Figure 2 – Types of responses women received from the police (N = 26)
From the perspective of the police, using the complaint form in this way has a number of advantages. It is a discrete way for the police to approach a perpetrator (via the complainant), in contrast to arriving at the home and causing fear among family members. It is readily available and can be issued outside the station. It allows the victim to exercise control over the decisionmaking process, while providing an initial record of the complaint. It enables the woman to navigate her lived reality between the formal police and court processes and the community ‘komiti’, leaders and family members. For example, if a woman seeks to resolve her FSV problem through the common practice in PNG of seeking a compensation payment from her husband for the violence inflicted on her, she may be advised by the police that they are unable to mediate compensation payments. If she insists on pursuing compensation, they refer her back to the community leaders for mediation. If she faces problems at the community level, she can return to the police with the complaint form as an initial record.
Overall, these findings refute the arguments made by some commentators that police simply “dismiss their plight as minor misdemeanours.” However, they also show that the police need to improve their strategy in ramping up their response where more conciliatory approaches have been tried and failed, are unwanted by the survivors, or are unsafe. Such a sequenced response needs to be made clear to the survivors and their perpetrators, and enforced often enough that it is a credible threat. This requires a responsive approach that respects the agency of survivors in a way that ideally would build their trust in the system, whilst maintaining the positive benefits of the existing relational approaches. In this, it stands in distinction to rigid policies in other jurisdictions such as those of “no-drop” and mandatory sentencing.
Our research demonstrates that in response to FSV, women navigate through various informal and formal support mechanisms. Moreover, as noted in an earlier blog, many women experiencing IPV remain in the relationship for economic reasons. The data here suggests that women, including women who experience IPV, also face difficulties in seeking support through both formal and informal mechanisms.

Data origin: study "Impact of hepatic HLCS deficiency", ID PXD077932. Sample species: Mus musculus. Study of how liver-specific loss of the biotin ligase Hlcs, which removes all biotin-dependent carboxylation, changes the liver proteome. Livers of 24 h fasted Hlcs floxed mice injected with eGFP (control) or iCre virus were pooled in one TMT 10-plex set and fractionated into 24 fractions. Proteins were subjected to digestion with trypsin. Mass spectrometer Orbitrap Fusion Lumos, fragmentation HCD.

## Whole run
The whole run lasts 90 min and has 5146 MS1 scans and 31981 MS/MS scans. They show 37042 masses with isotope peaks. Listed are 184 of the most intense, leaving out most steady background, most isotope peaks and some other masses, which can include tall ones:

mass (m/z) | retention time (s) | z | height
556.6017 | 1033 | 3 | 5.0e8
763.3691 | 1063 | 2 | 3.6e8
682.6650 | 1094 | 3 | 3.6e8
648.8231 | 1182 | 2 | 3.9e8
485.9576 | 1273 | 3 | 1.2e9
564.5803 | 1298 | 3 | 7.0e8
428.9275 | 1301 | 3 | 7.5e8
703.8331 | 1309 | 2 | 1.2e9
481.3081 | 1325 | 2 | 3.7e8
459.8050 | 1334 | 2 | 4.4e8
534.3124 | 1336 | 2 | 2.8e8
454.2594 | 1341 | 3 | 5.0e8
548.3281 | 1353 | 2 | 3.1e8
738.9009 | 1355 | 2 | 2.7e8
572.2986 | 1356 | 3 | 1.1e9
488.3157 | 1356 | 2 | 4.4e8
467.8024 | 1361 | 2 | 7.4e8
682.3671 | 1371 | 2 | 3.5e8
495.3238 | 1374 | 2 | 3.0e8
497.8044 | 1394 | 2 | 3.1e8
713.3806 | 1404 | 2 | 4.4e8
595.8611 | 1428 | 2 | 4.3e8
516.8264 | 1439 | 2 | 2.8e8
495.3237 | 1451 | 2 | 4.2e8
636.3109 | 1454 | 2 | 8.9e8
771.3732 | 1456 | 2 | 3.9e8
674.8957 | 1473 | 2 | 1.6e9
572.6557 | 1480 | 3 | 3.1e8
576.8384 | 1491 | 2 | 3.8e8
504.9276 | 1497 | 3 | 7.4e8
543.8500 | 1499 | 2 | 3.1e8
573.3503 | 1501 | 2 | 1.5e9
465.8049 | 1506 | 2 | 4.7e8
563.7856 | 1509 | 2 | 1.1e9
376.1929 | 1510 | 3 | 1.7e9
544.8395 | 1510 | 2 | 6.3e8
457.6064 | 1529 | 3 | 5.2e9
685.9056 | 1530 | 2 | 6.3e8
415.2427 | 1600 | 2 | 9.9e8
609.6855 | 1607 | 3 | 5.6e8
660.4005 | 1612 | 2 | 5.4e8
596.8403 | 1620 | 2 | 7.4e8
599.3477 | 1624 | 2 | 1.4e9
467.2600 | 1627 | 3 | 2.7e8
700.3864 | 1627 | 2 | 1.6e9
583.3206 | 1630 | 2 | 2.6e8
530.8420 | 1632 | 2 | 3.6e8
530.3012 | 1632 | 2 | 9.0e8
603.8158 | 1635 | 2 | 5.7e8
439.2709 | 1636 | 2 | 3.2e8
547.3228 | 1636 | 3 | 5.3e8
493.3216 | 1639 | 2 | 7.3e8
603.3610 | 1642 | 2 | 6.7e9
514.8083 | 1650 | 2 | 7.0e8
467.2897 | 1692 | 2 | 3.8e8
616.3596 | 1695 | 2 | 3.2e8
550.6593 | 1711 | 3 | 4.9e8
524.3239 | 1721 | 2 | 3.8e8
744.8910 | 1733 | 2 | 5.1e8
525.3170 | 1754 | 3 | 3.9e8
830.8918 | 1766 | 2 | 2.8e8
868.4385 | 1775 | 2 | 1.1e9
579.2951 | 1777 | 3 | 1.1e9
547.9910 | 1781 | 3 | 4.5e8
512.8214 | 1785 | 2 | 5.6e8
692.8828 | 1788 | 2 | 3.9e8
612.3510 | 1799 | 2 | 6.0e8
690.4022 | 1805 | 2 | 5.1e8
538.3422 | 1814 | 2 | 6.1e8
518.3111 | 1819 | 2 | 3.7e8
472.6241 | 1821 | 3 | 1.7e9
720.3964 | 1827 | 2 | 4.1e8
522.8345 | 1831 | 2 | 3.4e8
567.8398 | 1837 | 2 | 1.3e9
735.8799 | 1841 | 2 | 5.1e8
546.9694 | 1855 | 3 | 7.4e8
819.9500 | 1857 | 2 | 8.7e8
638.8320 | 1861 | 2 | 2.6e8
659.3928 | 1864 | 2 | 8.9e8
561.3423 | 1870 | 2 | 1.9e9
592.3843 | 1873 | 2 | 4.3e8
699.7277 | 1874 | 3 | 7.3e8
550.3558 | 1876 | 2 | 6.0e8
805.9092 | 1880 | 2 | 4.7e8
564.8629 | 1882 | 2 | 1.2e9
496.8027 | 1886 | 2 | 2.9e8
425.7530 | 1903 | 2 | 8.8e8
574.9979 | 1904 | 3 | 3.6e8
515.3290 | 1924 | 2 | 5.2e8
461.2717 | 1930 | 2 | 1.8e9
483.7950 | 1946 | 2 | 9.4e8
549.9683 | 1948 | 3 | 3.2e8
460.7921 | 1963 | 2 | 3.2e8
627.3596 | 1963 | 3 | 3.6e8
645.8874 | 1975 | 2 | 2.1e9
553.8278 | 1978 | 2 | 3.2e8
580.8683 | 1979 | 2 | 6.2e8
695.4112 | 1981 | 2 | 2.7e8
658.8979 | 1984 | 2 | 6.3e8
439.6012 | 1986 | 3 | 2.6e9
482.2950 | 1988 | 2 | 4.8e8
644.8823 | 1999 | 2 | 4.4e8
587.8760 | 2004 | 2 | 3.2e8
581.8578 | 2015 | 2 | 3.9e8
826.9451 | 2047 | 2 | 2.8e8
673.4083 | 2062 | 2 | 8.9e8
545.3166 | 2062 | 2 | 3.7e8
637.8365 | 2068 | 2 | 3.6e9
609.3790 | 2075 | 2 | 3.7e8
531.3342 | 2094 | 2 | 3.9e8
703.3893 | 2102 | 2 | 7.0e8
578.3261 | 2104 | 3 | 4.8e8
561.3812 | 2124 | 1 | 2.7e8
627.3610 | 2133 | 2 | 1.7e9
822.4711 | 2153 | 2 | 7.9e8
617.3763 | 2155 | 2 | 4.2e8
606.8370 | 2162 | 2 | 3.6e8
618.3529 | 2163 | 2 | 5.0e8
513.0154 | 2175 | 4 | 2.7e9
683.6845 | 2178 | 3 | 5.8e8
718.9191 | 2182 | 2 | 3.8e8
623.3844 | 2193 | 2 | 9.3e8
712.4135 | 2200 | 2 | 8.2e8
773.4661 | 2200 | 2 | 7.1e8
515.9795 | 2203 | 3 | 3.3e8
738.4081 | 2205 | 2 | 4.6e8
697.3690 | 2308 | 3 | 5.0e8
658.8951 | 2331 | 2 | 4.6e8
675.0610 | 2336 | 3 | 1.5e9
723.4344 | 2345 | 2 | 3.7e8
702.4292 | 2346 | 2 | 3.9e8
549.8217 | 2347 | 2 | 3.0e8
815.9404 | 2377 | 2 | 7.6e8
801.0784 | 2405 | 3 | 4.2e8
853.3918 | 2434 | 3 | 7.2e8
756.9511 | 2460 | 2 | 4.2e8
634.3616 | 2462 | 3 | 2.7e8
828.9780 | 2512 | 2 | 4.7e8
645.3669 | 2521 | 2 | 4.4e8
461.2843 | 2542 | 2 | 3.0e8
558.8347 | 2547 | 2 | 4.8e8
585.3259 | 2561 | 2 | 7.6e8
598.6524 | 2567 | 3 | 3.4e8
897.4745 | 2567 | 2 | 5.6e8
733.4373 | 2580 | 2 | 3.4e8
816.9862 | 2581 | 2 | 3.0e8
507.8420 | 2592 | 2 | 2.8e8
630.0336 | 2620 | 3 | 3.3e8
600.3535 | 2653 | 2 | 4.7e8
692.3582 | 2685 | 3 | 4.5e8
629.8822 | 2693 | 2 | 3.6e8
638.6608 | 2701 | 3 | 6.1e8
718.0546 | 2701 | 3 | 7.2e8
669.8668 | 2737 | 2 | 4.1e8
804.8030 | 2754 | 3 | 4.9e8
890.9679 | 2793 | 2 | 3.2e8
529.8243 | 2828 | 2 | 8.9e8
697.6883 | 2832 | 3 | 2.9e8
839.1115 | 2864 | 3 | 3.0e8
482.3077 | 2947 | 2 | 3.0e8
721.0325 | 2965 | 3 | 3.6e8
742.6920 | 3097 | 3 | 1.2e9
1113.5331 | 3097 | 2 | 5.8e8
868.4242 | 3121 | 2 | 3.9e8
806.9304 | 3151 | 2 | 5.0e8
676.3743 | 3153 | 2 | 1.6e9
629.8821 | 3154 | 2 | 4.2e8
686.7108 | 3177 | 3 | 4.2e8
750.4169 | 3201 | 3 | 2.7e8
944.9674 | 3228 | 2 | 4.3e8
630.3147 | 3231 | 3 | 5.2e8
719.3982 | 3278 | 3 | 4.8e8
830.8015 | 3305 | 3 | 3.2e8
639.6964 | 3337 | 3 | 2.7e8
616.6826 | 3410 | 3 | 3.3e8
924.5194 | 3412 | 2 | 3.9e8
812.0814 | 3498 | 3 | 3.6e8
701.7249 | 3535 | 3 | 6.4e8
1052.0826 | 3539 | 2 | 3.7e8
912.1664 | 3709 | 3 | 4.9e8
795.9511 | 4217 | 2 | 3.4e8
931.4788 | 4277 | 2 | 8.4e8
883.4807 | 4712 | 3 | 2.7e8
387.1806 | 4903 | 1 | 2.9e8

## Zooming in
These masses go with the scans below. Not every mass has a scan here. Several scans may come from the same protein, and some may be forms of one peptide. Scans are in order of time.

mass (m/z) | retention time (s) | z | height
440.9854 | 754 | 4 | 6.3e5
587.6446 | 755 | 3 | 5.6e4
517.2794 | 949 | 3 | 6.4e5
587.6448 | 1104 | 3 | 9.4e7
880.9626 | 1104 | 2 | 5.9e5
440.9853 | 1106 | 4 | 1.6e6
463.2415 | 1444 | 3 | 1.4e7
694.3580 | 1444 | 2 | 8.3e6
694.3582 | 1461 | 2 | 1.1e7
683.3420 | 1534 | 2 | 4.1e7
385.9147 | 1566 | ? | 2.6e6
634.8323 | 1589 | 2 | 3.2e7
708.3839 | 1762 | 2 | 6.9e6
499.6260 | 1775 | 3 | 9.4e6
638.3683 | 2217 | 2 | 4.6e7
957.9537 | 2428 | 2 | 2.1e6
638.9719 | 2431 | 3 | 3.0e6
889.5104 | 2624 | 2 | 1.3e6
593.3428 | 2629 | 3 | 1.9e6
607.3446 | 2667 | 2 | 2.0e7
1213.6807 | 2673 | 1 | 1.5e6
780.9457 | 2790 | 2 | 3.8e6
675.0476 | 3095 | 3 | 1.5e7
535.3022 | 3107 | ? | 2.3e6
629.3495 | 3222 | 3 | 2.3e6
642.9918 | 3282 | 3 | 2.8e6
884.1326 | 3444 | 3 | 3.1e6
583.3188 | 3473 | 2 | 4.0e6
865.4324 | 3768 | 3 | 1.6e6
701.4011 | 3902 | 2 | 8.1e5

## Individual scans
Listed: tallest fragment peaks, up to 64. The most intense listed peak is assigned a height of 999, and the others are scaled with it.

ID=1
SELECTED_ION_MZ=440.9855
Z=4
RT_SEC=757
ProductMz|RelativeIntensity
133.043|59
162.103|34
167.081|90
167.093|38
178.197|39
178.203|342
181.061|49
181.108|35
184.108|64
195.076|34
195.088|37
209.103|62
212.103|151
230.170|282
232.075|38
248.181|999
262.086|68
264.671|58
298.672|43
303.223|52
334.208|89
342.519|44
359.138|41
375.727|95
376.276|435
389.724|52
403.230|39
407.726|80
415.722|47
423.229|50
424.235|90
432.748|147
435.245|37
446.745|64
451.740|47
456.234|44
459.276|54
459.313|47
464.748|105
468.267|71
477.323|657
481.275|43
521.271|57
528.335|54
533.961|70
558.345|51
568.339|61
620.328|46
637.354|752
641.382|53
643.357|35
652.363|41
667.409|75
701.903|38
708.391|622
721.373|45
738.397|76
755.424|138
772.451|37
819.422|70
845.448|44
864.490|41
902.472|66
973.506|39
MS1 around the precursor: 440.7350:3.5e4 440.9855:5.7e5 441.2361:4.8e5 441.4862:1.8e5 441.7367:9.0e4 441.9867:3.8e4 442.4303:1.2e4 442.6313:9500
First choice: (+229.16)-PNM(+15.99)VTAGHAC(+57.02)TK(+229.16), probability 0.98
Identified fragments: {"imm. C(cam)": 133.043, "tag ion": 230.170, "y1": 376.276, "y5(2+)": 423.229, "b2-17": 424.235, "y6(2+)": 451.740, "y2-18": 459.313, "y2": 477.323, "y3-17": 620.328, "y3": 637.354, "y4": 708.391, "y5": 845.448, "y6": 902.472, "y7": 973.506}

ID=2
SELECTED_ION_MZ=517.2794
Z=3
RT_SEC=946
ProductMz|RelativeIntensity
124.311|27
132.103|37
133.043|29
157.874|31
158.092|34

To seek support, especially from the police, they need to muster considerable fortitude to bring a perpetrator into the formal system, and then draw on financial and personal resources to navigate through the complex web of documentary, institutional and other factors this entails.
This data suggests three interrelated areas for improvement:
- Help women overcome the barriers to seeking support.
- Strengthen, streamline and simplify the community-facing end of police support and all the legal and support pathways that matter most.
- Develop a structured but responsive police approach to family violence that combines the benefits of the mediating aspects of police responses with the formal powers of the criminal justice system, with a focus always on women’s agency and safety.
Finally, most of the women came to the interviews because they wanted to share their stories to help others, to be heard, or because they were desperately asking how they could end the violence. The responses to this research in themselves are a resounding call for investments in counselling in all public-facing parts of services.
About the author/s
Michelle Nayahamui Rooney
Michelle Rooney is a Research Fellow at the Development Policy Centre, working for our partnership with the University of Papua New Guinea. She holds a PhD and a Bachelor of Economics (Honours) from ANU, and a Masters of Arts in Development Economics from University of Sussex, UK.
Miranda Forsyth is an Associate Professor at the School of Regulation and Global Governance at ANU.
Mary Aisi was head of the PNG UNITECH Department of Communication and Development Studies until 2018, and is currently a PhD Candidate at UNITECH and the President of the UNITECH National Academic Staff Association. She holds a Diploma in Teaching, Bachelor of Education, and Master of Communication Studies specialising in development and media communication.
Dora Kuir-Ayius is a Lecturer in social work within the School of Humanities and Social Sciences at the University of Papua New Guinea. She holds a PhD in Development Studies, Masters in Social Work, Postgraduate Diploma in Education, and a Bachelor of Arts in Social Work.